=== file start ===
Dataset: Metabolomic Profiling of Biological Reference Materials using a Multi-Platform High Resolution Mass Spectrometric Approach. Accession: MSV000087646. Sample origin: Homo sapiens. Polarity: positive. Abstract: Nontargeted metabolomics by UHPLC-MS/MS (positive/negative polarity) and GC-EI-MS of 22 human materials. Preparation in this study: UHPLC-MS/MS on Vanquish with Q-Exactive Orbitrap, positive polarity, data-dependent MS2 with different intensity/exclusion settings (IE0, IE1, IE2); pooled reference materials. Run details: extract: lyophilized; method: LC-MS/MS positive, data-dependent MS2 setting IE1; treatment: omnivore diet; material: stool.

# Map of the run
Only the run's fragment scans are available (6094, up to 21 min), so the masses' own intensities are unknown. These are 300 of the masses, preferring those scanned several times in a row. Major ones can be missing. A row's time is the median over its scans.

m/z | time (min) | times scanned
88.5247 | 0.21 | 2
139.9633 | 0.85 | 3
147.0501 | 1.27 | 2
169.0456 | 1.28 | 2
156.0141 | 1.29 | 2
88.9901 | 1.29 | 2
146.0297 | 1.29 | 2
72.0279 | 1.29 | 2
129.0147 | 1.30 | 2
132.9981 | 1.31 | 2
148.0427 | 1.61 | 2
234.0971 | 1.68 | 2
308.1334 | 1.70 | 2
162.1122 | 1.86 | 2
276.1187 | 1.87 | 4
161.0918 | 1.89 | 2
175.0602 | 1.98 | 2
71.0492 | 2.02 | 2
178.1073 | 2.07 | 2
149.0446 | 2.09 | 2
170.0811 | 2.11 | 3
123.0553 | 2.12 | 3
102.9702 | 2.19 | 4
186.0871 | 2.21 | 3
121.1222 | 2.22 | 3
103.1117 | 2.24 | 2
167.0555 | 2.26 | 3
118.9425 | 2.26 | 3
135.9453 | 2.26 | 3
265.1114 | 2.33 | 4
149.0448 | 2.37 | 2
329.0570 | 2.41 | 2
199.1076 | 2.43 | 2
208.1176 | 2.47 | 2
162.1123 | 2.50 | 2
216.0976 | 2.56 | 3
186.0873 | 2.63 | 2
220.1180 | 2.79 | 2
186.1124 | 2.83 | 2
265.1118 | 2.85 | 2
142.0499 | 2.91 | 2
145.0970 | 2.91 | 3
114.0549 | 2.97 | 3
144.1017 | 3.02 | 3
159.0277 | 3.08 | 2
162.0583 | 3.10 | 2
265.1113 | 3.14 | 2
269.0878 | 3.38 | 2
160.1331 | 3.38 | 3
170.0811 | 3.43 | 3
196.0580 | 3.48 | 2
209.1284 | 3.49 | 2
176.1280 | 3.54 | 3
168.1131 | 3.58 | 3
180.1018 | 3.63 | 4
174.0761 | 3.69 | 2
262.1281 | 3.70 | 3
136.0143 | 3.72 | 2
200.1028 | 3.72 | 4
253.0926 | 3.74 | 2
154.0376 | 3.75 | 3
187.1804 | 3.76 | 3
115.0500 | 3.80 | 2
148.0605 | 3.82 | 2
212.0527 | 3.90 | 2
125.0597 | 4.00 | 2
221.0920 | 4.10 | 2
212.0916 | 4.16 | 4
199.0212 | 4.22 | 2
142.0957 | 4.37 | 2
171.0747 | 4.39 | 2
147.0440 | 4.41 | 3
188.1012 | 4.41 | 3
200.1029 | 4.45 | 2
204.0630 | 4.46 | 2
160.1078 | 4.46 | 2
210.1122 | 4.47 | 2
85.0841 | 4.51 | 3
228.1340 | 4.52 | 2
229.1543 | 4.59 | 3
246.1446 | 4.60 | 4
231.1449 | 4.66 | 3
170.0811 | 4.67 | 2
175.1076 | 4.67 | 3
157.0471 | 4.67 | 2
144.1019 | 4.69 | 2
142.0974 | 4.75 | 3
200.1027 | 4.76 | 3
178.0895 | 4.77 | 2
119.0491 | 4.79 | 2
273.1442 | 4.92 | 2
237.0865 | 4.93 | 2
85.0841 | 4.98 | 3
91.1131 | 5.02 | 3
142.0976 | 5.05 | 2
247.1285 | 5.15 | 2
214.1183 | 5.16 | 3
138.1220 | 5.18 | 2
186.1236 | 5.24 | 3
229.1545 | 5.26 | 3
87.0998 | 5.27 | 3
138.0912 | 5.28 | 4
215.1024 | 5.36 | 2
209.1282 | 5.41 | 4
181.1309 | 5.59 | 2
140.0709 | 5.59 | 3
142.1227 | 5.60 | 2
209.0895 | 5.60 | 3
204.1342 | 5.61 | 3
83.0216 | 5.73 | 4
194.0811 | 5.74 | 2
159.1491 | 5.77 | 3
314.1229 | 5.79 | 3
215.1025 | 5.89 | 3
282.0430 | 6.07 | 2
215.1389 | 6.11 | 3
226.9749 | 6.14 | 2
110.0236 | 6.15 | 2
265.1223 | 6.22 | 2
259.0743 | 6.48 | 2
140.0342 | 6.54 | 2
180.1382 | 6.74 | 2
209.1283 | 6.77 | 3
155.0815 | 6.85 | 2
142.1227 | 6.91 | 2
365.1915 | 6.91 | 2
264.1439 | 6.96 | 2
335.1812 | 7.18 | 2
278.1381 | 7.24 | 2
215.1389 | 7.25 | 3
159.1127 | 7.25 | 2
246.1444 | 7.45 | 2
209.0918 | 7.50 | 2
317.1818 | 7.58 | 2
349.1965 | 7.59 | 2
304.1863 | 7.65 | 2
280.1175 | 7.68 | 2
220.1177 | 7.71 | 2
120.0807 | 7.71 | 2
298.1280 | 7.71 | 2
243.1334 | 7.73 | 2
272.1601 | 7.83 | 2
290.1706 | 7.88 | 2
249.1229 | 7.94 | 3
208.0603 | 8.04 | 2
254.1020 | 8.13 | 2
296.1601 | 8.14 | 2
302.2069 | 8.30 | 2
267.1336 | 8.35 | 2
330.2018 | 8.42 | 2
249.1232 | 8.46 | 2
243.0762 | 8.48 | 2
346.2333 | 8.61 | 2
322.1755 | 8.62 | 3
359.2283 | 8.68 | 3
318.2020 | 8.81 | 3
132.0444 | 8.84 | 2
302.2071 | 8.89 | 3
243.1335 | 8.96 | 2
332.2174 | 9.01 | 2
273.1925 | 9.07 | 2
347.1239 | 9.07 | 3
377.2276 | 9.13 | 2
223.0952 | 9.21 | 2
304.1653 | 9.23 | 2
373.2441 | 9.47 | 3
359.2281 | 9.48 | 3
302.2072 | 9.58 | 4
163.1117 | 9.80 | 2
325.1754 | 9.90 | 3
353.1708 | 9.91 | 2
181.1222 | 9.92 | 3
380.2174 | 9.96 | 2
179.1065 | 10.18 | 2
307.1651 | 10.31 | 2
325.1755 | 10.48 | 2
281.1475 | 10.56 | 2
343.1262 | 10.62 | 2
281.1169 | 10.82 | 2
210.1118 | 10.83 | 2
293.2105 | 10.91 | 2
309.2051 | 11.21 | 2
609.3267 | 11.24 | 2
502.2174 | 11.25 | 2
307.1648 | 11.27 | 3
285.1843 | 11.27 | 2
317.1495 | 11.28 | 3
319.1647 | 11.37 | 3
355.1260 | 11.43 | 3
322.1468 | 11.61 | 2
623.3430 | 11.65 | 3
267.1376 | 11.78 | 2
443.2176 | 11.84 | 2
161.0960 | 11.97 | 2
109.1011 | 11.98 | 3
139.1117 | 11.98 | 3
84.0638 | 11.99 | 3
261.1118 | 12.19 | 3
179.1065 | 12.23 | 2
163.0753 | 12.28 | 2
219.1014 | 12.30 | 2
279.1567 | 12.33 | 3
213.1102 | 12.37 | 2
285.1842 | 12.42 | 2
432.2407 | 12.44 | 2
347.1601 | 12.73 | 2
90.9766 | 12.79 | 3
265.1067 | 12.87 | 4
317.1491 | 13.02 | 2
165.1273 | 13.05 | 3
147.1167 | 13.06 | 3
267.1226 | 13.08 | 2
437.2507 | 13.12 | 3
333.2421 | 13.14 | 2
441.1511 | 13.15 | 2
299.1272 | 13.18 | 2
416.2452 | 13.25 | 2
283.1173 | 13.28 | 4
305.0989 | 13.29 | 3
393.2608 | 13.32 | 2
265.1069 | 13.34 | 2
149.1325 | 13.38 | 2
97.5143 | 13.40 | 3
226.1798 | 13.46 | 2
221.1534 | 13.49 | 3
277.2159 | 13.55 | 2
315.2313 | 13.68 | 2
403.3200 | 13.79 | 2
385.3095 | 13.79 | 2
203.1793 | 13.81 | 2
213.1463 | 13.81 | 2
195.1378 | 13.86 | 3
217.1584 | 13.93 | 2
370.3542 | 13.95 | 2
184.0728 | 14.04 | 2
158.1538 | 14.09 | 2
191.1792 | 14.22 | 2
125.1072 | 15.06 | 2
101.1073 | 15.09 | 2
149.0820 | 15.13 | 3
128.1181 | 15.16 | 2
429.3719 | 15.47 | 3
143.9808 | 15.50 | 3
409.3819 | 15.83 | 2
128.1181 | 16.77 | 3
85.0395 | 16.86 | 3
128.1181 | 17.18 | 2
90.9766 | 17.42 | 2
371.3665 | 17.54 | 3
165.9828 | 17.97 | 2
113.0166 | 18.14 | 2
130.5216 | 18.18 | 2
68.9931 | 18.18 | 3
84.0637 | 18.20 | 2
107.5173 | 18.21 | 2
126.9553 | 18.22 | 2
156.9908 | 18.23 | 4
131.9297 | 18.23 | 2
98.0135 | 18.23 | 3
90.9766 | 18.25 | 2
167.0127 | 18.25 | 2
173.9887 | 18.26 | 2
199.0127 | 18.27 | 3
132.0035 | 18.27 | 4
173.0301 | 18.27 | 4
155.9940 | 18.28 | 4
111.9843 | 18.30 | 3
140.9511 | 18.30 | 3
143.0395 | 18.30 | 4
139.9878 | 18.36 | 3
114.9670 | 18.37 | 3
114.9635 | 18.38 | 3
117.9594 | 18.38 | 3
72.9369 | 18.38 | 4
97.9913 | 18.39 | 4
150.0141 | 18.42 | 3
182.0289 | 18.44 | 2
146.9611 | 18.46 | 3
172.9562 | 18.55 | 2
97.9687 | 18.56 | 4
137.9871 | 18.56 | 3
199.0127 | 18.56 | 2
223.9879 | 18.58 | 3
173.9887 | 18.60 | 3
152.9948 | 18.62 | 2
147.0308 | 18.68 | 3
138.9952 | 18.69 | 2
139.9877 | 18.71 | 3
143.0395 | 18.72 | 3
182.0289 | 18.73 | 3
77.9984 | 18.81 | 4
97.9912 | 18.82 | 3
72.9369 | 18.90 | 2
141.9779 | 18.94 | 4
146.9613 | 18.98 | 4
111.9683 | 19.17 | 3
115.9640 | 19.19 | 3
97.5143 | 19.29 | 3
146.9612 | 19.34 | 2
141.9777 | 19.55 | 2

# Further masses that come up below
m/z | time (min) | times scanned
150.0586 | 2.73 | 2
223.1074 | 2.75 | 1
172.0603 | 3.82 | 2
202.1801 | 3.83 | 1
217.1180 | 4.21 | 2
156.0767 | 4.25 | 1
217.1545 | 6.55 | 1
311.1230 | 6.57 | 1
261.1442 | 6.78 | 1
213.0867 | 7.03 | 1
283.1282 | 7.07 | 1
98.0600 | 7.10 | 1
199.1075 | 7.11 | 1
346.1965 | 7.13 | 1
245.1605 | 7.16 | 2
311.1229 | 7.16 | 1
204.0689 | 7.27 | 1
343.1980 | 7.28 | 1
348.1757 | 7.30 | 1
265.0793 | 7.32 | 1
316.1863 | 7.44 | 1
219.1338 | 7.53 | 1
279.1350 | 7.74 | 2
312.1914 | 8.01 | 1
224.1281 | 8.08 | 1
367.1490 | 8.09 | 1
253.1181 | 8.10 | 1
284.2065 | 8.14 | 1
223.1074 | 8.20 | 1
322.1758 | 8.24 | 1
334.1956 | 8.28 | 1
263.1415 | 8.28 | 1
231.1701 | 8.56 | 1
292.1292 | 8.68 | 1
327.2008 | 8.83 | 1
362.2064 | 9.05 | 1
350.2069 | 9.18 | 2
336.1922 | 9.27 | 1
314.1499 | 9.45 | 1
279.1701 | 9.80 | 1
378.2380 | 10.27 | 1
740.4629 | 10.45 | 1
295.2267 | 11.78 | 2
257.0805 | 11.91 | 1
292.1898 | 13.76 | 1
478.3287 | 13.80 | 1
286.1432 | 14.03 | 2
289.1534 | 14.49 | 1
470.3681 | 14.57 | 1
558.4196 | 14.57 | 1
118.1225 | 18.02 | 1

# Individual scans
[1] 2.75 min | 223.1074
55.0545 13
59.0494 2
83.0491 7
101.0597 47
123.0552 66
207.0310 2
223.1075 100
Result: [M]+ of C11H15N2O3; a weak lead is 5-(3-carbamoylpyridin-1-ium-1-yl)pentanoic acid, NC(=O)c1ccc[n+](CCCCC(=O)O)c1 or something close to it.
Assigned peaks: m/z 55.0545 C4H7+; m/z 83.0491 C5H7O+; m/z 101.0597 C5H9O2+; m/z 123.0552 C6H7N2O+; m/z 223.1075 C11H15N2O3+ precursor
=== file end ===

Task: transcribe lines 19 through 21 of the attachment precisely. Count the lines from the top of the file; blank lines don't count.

276.1187 | 1.87 | 4
161.0918 | 1.89 | 2
175.0602 | 1.98 | 2